4 Rejoice in the Lord always. I will say it again: Rejoice! 5 Let your gentleness be evident to all. The Lord is near. 6 Do not be anxious about anything, but in every situation, by prayer and petition, with thanksgiving, present your requests to God. 7 And the peace of God,which transcends all understanding, will guard your hearts and your minds in Christ Jesus.
8 Finally, brothers and sisters, whatever is true, whatever is noble, whatever is right, whatever is pure, whatever is lovely, whatever is admirable—if anything is excellent or praiseworthy—think about such things. 9 Whatever you have learned or received or heard from me, or seen in me—put it into practice. And the God of peace will be with you.
Let not your heart be troubled; you believe in God, believe also in Me and I go to prepare a place for you and I will come again and receive you to Myself; that where I am, there you may be also. John 14:1-3 NKJV
It was a decisive moment for Jesus disciples. As they gathered together to celebrate the Passover, He made it clear that dramatic changes were coming. He even told them that one of them would betray Him.
In light of these stunning developments, it would have been natural for them to feel worried and anxious. Seeking to calm their spirits, Jesus told the disciples not to let their hearts be troubled. He used a Greek word that suggests being agitated. Feeling restless. Overwhelmed with fear. Perplexed about how to respond.
Many things that can create these kinds of reactions. At times we experience seemingly insurmountable problems. Our hearts are stirred, and our emotions seem out of control. It is hard to think clearly and we don’t know what to do.
In any condition, Jesus words have special meaning. He said, Let not your heart be troubled; you believe in God, believe also in Me.
When anything starts to worry or trouble us, we need to turn to Jesus. To focus on Him. We do not need to fear any person or situation, whether big or small. Jesus has prepared a place for us.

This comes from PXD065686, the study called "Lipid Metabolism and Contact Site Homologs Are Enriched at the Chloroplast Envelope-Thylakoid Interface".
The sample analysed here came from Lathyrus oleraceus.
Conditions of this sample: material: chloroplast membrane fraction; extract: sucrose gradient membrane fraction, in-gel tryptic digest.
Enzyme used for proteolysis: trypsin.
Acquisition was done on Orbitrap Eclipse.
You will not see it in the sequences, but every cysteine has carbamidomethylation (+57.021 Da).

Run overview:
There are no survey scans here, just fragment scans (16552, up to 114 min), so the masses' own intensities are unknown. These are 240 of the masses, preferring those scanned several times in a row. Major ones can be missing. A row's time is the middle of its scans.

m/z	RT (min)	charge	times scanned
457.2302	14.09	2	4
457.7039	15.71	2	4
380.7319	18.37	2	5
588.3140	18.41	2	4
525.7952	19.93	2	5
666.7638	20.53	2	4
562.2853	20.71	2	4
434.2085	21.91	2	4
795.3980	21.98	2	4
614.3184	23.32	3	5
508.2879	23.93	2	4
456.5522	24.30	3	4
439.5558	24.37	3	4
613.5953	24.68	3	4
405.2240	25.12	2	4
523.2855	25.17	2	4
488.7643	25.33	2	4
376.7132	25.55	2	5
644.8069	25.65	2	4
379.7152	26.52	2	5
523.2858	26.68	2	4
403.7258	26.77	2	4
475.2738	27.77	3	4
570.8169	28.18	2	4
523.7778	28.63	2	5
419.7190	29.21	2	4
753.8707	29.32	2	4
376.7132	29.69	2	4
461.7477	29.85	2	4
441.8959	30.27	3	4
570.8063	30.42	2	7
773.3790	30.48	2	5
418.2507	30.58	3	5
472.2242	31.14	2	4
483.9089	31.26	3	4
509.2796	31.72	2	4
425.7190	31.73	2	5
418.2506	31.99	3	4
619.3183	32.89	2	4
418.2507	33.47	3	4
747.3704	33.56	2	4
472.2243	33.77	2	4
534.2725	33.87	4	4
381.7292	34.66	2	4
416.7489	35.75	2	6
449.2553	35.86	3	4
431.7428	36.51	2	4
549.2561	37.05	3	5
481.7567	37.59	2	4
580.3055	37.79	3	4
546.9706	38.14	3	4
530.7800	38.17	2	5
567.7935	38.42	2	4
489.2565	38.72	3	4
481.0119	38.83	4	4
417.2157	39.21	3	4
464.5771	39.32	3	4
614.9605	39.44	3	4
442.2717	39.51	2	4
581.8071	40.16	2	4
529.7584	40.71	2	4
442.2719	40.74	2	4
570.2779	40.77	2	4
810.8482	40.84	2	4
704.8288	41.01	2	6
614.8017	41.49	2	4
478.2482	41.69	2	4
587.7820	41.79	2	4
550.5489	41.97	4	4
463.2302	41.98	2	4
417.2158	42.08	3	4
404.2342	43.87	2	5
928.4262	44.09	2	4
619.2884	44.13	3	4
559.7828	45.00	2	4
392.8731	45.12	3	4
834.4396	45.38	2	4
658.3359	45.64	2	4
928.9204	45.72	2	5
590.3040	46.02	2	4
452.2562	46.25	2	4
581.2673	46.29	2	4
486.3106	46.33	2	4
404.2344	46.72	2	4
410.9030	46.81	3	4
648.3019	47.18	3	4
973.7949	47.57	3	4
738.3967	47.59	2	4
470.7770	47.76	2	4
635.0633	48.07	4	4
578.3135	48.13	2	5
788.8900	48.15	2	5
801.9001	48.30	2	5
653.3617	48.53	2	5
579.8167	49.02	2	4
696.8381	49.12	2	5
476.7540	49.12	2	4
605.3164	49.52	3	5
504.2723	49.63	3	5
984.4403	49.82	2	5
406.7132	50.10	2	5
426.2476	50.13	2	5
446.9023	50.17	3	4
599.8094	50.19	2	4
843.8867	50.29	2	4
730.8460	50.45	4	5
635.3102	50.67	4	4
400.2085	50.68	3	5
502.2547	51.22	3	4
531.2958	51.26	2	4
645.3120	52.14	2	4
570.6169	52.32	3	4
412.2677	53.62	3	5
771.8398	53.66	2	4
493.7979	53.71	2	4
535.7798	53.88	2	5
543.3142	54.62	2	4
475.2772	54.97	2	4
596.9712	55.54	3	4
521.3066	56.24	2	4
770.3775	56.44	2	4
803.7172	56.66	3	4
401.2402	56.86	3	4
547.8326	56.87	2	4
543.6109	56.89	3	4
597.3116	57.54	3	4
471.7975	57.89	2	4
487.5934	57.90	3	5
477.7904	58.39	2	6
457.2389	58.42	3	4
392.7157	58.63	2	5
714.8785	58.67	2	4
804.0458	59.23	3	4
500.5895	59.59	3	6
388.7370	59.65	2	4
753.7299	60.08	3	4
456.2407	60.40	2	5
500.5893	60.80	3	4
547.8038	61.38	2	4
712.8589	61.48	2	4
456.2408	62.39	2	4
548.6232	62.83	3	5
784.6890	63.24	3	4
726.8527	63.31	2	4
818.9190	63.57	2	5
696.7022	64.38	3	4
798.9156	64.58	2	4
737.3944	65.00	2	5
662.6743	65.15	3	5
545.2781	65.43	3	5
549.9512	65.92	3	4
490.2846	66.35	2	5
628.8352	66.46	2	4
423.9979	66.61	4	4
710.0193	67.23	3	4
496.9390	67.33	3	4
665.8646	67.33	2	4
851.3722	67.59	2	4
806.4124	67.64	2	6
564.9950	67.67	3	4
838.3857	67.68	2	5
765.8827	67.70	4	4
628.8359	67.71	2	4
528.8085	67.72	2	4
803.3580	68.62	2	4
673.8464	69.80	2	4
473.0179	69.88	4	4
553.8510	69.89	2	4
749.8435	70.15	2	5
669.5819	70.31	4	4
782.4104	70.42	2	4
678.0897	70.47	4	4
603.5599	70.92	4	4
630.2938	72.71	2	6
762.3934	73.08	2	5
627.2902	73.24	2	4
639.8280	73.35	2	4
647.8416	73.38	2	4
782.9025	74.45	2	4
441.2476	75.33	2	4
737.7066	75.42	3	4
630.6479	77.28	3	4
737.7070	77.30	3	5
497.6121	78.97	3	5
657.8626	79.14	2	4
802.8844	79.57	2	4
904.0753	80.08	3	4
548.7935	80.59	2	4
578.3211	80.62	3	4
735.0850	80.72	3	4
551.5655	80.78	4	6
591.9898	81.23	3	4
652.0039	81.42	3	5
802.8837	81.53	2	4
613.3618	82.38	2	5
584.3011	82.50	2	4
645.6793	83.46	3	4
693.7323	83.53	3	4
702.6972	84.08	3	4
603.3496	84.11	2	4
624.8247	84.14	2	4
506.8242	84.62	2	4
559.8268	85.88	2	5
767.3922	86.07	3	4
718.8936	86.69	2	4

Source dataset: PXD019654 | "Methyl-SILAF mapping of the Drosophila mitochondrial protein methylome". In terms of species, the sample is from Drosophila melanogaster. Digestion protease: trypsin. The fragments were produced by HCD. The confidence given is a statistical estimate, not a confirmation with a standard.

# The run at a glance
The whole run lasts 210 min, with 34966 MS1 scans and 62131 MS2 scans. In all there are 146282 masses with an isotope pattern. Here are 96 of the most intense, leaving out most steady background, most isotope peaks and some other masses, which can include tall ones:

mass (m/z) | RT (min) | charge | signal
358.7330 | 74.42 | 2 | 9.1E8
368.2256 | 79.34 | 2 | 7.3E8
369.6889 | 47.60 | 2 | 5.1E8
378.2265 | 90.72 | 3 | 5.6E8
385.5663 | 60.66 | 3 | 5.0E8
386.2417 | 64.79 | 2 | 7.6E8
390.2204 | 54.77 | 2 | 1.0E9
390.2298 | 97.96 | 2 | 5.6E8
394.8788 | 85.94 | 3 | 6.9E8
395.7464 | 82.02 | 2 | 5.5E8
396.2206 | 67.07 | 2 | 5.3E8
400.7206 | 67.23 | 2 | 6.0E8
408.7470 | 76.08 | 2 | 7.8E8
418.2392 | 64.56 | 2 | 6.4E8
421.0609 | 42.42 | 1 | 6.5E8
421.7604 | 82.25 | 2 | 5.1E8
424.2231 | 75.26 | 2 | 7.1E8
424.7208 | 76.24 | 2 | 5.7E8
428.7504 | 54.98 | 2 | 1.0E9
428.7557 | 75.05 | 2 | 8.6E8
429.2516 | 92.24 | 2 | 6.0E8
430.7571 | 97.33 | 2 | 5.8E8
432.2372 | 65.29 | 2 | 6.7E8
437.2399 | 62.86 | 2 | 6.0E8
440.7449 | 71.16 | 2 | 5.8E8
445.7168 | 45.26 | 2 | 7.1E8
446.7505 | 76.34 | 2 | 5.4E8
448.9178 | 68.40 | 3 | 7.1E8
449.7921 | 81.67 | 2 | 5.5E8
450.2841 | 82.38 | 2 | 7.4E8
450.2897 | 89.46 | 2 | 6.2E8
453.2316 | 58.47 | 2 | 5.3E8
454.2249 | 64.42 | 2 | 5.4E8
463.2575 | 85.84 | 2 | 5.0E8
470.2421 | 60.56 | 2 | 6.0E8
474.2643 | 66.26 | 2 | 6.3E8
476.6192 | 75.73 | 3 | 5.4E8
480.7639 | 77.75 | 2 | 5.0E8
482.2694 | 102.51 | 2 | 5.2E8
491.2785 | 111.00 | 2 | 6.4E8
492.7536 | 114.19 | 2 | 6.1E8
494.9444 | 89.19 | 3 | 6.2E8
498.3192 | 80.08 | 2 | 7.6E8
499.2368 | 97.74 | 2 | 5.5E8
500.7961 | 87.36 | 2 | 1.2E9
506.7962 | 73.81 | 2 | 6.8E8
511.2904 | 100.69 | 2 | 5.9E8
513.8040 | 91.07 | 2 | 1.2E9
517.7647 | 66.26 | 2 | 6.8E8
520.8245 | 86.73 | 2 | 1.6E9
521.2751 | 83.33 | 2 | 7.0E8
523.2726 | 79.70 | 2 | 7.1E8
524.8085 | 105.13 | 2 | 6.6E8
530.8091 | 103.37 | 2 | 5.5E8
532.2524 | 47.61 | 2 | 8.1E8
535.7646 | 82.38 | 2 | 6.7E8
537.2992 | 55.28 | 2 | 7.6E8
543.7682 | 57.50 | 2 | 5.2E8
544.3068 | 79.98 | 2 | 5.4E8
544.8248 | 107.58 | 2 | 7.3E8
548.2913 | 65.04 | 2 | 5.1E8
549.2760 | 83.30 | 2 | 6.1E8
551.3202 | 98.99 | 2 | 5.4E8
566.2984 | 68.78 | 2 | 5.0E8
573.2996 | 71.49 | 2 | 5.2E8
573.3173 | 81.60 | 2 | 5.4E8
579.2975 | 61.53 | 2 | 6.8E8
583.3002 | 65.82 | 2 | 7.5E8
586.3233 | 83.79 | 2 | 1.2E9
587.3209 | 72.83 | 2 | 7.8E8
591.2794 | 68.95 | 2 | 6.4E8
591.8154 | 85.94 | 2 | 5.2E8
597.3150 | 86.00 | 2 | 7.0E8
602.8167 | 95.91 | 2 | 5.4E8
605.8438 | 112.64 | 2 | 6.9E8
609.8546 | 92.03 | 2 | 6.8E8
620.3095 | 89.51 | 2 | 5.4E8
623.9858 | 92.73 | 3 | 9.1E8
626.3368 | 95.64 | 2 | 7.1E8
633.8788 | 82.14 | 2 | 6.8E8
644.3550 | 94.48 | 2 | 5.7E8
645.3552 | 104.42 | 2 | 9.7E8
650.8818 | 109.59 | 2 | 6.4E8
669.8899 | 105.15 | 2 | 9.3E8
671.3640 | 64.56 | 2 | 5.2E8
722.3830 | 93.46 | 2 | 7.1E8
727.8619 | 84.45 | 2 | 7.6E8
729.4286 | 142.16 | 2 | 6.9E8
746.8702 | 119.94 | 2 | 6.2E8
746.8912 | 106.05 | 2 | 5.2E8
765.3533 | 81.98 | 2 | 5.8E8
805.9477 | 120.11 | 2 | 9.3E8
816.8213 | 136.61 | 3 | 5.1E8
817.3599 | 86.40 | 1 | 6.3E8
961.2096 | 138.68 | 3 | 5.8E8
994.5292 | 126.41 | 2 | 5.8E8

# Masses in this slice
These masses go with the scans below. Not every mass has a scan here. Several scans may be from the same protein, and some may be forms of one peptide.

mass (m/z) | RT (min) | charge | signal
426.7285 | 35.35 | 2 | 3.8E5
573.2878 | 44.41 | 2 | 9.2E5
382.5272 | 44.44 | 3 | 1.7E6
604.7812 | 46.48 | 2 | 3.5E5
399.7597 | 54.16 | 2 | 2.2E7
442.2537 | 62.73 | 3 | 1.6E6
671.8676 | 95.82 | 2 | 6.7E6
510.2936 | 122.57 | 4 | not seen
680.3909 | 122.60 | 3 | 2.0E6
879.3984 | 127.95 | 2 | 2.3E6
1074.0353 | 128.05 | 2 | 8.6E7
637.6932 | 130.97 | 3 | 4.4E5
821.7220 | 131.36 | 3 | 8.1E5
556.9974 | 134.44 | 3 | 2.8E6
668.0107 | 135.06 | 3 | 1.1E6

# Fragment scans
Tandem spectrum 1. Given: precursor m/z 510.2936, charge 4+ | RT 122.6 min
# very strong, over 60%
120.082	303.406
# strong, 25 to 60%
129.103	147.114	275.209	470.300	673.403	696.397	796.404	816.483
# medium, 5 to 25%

Is your heart filled with any troubles? Are you worried? Afraid? Restless? Perplexed? These are opportunities to trust in Jesus. Commit your needs to Him. Ask Him to take away any worries. Seek His peace.
The great liberator
By; Charles Spurgeon
‘If the Son therefore shall make you free, ye shall be free indeed.’ John 8:36
Suggested Further Reading: Romans 8:12–17
If you are free, then remember that you have changed your lodging-place, for the slave and the son sleep not in the same room of the house. The things which satisfied you when a slave will not satisfy you now. You wear a garment which a slave may never wear, and you feel an instinct within you which the slave can never feel. There is an Abba, Father cry in you, which was not there once. Is it so? If you are free you live not as you used to do. You go not to the slave’s work, you have not now to toil and sweat to earn the wages of sin which is death, but now as a son serves his father, you do a son’s work and you expect to receive a son’s reward, for the gift of God is eternal life through Jesus Christ our Lord. One thing I know, if you are free, then you are thinking about setting others free; and if you have no zeal for the emancipation of other men, you are a slave yourself. If you are free you hate all sorts of chains, all sorts of sin, and you will never willingly put on the fetters any more. You live each day, crying unto him who made you free at first, to hold you up that you fall not into the snare. If you are free, this is not the world for you; this is the land of slaves; this is the world of bondage. If you are free, your heart has gone to heaven, the land of the free. If you are free today, your spirit is longing for the time when you shall see the great liberator face to face. If you are free, you will bide your time until he calls you; but when he says, ‘Friend, come up hither,’ you will fearlessly mount to the upper spheres, and sin shall be no hindrance to your advent to his glory.
For meditation: Men can promise freedom and deliver the opposite (2 Peter 2:19); Christ can actually free us from sin and from sinning (Romans 6:18,22; 8:2). The Christian should not return to slavery (Galatians 5:1), but say with the Psalmist ‘I walk at liberty’ (Psalm 119:45).
By: Charles Spurgeon
“Is it not a little one?” Genesis 19:20
Suggested Further Reading: Romans 2:1-11